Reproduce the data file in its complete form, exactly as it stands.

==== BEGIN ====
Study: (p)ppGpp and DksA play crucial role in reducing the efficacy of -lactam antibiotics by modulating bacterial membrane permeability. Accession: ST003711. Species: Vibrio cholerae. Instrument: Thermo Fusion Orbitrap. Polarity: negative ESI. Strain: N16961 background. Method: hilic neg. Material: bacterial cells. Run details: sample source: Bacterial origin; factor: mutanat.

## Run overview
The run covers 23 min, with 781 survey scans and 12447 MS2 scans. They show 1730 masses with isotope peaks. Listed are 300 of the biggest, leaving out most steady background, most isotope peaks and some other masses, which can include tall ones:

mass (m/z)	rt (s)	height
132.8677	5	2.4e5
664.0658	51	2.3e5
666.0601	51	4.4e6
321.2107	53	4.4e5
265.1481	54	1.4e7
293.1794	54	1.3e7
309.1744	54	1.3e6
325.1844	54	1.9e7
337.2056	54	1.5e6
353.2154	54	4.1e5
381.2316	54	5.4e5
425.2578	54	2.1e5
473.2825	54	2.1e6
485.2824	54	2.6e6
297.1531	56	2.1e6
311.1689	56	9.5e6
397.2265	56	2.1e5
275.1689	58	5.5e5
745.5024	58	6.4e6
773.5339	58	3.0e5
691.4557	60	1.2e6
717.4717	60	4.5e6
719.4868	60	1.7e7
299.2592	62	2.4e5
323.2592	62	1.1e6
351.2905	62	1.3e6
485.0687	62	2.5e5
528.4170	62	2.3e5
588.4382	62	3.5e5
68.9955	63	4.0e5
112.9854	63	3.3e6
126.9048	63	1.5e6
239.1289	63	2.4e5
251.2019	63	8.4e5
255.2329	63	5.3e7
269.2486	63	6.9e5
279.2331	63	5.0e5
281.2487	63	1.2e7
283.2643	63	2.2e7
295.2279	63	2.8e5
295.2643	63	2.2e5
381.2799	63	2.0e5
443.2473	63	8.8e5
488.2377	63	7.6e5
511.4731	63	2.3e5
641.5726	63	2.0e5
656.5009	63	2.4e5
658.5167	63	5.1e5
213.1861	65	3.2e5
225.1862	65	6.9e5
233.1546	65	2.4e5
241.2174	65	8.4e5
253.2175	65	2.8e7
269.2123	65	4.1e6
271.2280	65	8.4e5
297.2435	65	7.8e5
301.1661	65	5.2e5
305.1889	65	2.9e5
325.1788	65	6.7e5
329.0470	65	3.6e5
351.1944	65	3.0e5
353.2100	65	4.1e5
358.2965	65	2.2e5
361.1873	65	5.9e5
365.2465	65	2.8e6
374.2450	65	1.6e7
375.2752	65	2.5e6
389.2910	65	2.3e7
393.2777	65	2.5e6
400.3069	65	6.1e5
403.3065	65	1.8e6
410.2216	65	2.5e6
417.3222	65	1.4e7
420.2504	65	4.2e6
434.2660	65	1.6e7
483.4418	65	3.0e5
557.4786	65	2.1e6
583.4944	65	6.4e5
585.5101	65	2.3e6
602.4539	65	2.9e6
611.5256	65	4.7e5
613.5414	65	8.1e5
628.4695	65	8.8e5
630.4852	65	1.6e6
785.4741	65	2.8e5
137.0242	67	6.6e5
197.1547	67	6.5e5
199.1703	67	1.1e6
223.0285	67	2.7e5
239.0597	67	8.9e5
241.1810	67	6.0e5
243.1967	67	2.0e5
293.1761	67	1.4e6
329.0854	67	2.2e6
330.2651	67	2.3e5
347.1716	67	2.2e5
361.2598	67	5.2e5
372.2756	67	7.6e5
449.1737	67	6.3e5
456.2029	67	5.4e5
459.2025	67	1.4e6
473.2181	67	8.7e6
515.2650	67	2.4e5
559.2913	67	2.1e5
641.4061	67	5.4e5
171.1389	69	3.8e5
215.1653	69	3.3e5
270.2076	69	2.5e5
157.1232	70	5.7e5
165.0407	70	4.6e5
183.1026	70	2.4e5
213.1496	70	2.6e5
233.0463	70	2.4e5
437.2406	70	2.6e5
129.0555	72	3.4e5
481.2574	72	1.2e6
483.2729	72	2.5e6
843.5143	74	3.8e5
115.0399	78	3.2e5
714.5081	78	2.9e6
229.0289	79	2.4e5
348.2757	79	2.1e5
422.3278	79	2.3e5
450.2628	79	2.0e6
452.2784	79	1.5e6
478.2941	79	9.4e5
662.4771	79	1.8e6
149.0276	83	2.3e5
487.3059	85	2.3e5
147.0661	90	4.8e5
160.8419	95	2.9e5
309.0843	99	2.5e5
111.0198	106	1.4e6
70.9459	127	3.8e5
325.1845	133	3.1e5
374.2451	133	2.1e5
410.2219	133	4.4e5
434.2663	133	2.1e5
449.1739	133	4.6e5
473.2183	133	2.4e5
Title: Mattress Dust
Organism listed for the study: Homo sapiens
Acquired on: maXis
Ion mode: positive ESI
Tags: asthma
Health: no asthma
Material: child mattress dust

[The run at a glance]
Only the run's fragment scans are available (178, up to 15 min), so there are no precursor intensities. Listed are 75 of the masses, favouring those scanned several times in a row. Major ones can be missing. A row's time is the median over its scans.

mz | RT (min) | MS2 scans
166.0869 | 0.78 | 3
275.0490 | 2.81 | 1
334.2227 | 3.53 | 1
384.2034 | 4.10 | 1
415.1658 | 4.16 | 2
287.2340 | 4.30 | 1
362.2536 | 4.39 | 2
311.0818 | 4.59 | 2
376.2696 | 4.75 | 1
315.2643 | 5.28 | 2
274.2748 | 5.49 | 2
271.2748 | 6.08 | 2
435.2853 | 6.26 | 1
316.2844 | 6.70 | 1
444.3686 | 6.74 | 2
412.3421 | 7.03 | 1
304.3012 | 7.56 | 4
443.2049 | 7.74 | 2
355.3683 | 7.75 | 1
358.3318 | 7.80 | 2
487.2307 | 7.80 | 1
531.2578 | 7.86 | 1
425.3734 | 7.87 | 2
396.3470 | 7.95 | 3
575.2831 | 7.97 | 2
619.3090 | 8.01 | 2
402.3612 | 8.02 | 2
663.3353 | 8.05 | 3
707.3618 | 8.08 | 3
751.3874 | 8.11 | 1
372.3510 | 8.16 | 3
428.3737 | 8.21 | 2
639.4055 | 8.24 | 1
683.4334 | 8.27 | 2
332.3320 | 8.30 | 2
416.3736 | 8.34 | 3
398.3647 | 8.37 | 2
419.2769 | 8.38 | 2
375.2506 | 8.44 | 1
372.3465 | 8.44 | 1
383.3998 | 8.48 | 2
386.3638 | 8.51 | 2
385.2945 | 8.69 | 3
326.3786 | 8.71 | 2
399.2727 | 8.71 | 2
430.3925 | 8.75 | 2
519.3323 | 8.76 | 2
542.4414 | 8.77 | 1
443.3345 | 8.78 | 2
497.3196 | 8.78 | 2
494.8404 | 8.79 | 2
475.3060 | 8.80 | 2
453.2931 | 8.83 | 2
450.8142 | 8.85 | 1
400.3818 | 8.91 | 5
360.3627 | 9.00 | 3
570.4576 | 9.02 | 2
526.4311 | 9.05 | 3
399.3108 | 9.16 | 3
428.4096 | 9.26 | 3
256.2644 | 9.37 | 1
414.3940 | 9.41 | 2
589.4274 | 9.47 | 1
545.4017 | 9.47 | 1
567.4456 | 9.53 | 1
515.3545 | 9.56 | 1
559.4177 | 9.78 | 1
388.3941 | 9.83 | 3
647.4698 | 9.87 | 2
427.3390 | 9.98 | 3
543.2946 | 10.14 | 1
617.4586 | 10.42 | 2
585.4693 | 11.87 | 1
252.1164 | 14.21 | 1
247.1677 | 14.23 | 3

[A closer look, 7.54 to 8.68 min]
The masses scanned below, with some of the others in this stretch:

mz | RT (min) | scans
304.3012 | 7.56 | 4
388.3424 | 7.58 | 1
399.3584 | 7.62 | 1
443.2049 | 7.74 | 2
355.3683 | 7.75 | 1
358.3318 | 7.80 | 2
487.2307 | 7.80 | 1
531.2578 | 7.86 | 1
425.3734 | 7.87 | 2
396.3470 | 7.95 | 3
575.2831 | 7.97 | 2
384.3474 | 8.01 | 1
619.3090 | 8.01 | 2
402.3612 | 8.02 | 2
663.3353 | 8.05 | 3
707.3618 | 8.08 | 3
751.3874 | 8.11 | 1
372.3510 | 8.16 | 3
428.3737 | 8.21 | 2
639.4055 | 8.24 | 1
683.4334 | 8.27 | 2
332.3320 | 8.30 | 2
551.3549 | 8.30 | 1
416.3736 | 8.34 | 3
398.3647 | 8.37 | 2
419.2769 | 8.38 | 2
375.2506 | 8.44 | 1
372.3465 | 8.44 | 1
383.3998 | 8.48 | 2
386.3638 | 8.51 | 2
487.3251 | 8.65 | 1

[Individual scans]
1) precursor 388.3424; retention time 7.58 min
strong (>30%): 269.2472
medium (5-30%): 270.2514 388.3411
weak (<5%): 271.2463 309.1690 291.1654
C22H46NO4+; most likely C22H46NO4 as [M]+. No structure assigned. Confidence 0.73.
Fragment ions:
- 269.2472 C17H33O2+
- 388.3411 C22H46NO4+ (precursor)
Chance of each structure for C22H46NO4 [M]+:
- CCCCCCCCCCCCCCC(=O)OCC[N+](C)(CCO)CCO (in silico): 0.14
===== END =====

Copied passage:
Study: (p)ppGpp and DksA play crucial role in reducing the efficacy of -lactam antibiotics by modulating bacterial membrane permeability. Accession: ST003711. Species: Vibrio cholerae. Instrument: Thermo Fusion Orbitrap. Polarity: negative ESI. Strain: N16961 background. Method: hilic neg. Material: bacterial cells. Run details: sample source: Bacterial origin; factor: mutanat.

## Run overview
The run covers 23 min, with 781 survey scans and 12447 MS2 scans. They show 1730 masses with isotope peaks. Listed are 300 of the biggest, leaving out most steady background, most isotope peaks and some other masses, which can include tall ones:

mass (m/z)	rt (s)	height
132.8677	5	2.4e5
664.0658	51	2.3e5
666.0601	51	4.4e6
321.2107	53	4.4e5
265.1481	54	1.4e7
293.1794	54	1.3e7
309.1744	54	1.3e6
325.1844	54	1.9e7
337.2056	54	1.5e6
353.2154	54	4.1e5
381.2316	54	5.4e5
425.2578	54	2.1e5
473.2825	54	2.1e6
485.2824	54	2.6e6
297.1531	56	2.1e6
311.1689	56	9.5e6
397.2265	56	2.1e5
275.1689	58	5.5e5
745.5024	58	6.4e6
773.5339	58	3.0e5
691.4557	60	1.2e6
717.4717	60	4.5e6
719.4868	60	1.7e7
299.2592	62	2.4e5
323.2592	62	1.1e6
351.2905	62	1.3e6
485.0687	62	2.5e5
528.4170	62	2.3e5
588.4382	62	3.5e5
68.9955	63	4.0e5
112.9854	63	3.3e6
126.9048	63	1.5e6
239.1289	63	2.4e5
251.2019	63	8.4e5
255.2329	63	5.3e7
269.2486	63	6.9e5
279.2331	63	5.0e5
281.2487	63	1.2e7
283.2643	63	2.2e7
295.2279	63	2.8e5
295.2643	63	2.2e5
381.2799	63	2.0e5
443.2473	63	8.8e5
488.2377	63	7.6e5
511.4731	63	2.3e5
641.5726	63	2.0e5
656.5009	63	2.4e5
658.5167	63	5.1e5
213.1861	65	3.2e5
225.1862	65	6.9e5
233.1546	65	2.4e5
241.2174	65	8.4e5
253.2175	65	2.8e7
269.2123	65	4.1e6
271.2280	65	8.4e5
297.2435	65	7.8e5
301.1661	65	5.2e5
305.1889	65	2.9e5
325.1788	65	6.7e5
329.0470	65	3.6e5
351.1944	65	3.0e5
353.2100	65	4.1e5
358.2965	65	2.2e5
361.1873	65	5.9e5
365.2465	65	2.8e6
374.2450	65	1.6e7
375.2752	65	2.5e6
389.2910	65	2.3e7
393.2777	65	2.5e6
400.3069	65	6.1e5
403.3065	65	1.8e6
410.2216	65	2.5e6
417.3222	65	1.4e7
420.2504	65	4.2e6
434.2660	65	1.6e7
483.4418	65	3.0e5
557.4786	65	2.1e6
583.4944	65	6.4e5
585.5101	65	2.3e6
602.4539	65	2.9e6
611.5256	65	4.7e5
613.5414	65	8.1e5
628.4695	65	8.8e5
630.4852	65	1.6e6
785.4741	65	2.8e5
137.0242	67	6.6e5
197.1547	67	6.5e5
199.1703	67	1.1e6
223.0285	67	2.7e5
239.0597	67	8.9e5
241.1810	67	6.0e5
243.1967	67	2.0e5
293.1761	67	1.4e6
329.0854	67	2.2e6
330.2651	67	2.3e5
347.1716	67	2.2e5
361.2598	67	5.2e5
372.2756	67	7.6e5
449.1737	67	6.3e5
456.2029	67	5.4e5
459.2025	67	1.4e6
473.2181	67	8.7e6
515.2650	67	2.4e5
559.2913	67	2.1e5
641.4061	67	5.4e5
171.1389	69	3.8e5
215.1653	69	3.3e5
270.2076	69	2.5e5
157.1232	70	5.7e5
165.0407	70	4.6e5
183.1026	70	2.4e5
213.1496	70	2.6e5
233.0463	70	2.4e5
437.2406	70	2.6e5
129.0555	72	3.4e5
481.2574	72	1.2e6
483.2729	72	2.5e6
843.5143	74	3.8e5
115.0399	78	3.2e5
714.5081	78	2.9e6
229.0289	79	2.4e5
348.2757	79	2.1e5
422.3278	79	2.3e5
450.2628	79	2.0e6
452.2784	79	1.5e6
478.2941	79	9.4e5
662.4771	79	1.8e6
149.0276	83	2.3e5
487.3059	85	2.3e5
147.0661	90	4.8e5
160.8419	95	2.9e5
309.0843	99	2.5e5
111.0198	106	1.4e6
70.9459	127	3.8e5
325.1845	133	3.1e5
374.2451	133	2.1e5
410.2219	133	4.4e5
434.2663	133	2.1e5
449.1739	133	4.6e5
473.2183	133	2.4e5
Title: Mattress Dust
Organism listed for the study: Homo sapiens
Acquired on: maXis
Ion mode: positive ESI
Tags: asthma
Health: no asthma
Material: child mattress dust

[The run at a glance]
Only the run's fragment scans are available (178, up to 15 min), so there are no precursor intensities. Listed are 75 of the masses, favouring those scanned several times in a row. Major ones can be missing. A row's time is the median over its scans.

mz | RT (min) | MS2 scans
166.0869 | 0.78 | 3
275.0490 | 2.81 | 1
334.2227 | 3.53 | 1
384.2034 | 4.10 | 1
415.1658 | 4.16 | 2
287.2340 | 4.30 | 1
362.2536 | 4.39 | 2
311.0818 | 4.59 | 2
376.2696 | 4.75 | 1
315.2643 | 5.28 | 2
274.2748 | 5.49 | 2
271.2748 | 6.08 | 2
435.2853 | 6.26 | 1
316.2844 | 6.70 | 1
444.3686 | 6.74 | 2
412.3421 | 7.03 | 1
304.3012 | 7.56 | 4
443.2049 | 7.74 | 2
355.3683 | 7.75 | 1
358.3318 | 7.80 | 2
487.2307 | 7.80 | 1
531.2578 | 7.86 | 1
425.3734 | 7.87 | 2
396.3470 | 7.95 | 3
575.2831 | 7.97 | 2
619.3090 | 8.01 | 2
402.3612 | 8.02 | 2
663.3353 | 8.05 | 3
707.3618 | 8.08 | 3
751.3874 | 8.11 | 1
372.3510 | 8.16 | 3
428.3737 | 8.21 | 2
639.4055 | 8.24 | 1
683.4334 | 8.27 | 2
332.3320 | 8.30 | 2
416.3736 | 8.34 | 3
398.3647 | 8.37 | 2
419.2769 | 8.38 | 2
375.2506 | 8.44 | 1
372.3465 | 8.44 | 1
383.3998 | 8.48 | 2
386.3638 | 8.51 | 2
385.2945 | 8.69 | 3
326.3786 | 8.71 | 2
399.2727 | 8.71 | 2
430.3925 | 8.75 | 2
519.3323 | 8.76 | 2
542.4414 | 8.77 | 1
443.3345 | 8.78 | 2
497.3196 | 8.78 | 2
494.8404 | 8.79 | 2
475.3060 | 8.80 | 2
453.2931 | 8.83 | 2
450.8142 | 8.85 | 1
400.3818 | 8.91 | 5
360.3627 | 9.00 | 3
570.4576 | 9.02 | 2
526.4311 | 9.05 | 3
399.3108 | 9.16 | 3
428.4096 | 9.26 | 3
256.2644 | 9.37 | 1
414.3940 | 9.41 | 2
589.4274 | 9.47 | 1
545.4017 | 9.47 | 1
567.4456 | 9.53 | 1
515.3545 | 9.56 | 1
559.4177 | 9.78 | 1
388.3941 | 9.83 | 3
647.4698 | 9.87 | 2
427.3390 | 9.98 | 3
543.2946 | 10.14 | 1
617.4586 | 10.42 | 2
585.4693 | 11.87 | 1
252.1164 | 14.21 | 1
247.1677 | 14.23 | 3

[A closer look, 7.54 to 8.68 min]
The masses scanned below, with some of the others in this stretch:

mz | RT (min) | scans
304.3012 | 7.56 | 4
388.3424 | 7.58 | 1
399.3584 | 7.62 | 1
443.2049 | 7.74 | 2
355.3683 | 7.75 | 1
358.3318 | 7.80 | 2
487.2307 | 7.80 | 1
531.2578 | 7.86 | 1
425.3734 | 7.87 | 2
396.3470 | 7.95 | 3
575.2831 | 7.97 | 2
384.3474 | 8.01 | 1
619.3090 | 8.01 | 2
402.3612 | 8.02 | 2
663.3353 | 8.05 | 3
707.3618 | 8.08 | 3
751.3874 | 8.11 | 1
372.3510 | 8.16 | 3
428.3737 | 8.21 | 2
639.4055 | 8.24 | 1
683.4334 | 8.27 | 2
332.3320 | 8.30 | 2
551.3549 | 8.30 | 1
416.3736 | 8.34 | 3
398.3647 | 8.37 | 2
419.2769 | 8.38 | 2
375.2506 | 8.44 | 1
372.3465 | 8.44 | 1
383.3998 | 8.48 | 2
386.3638 | 8.51 | 2
487.3251 | 8.65 | 1

[Individual scans]
1) precursor 388.3424; retention time 7.58 min
strong (>30%): 269.2472
medium (5-30%): 270.2514 388.3411
weak (<5%): 271.2463 309.1690 291.1654
C22H46NO4+; most likely C22H46NO4 as [M]+. No structure assigned. Confidence 0.73.
Fragment ions:
- 269.2472 C17H33O2+
- 388.3411 C22H46NO4+ (precursor)
Chance of each structure for C22H46NO4 [M]+:
- CCCCCCCCCCCCCCC(=O)OCC[N+](C)(CCO)CCO (in silico): 0.14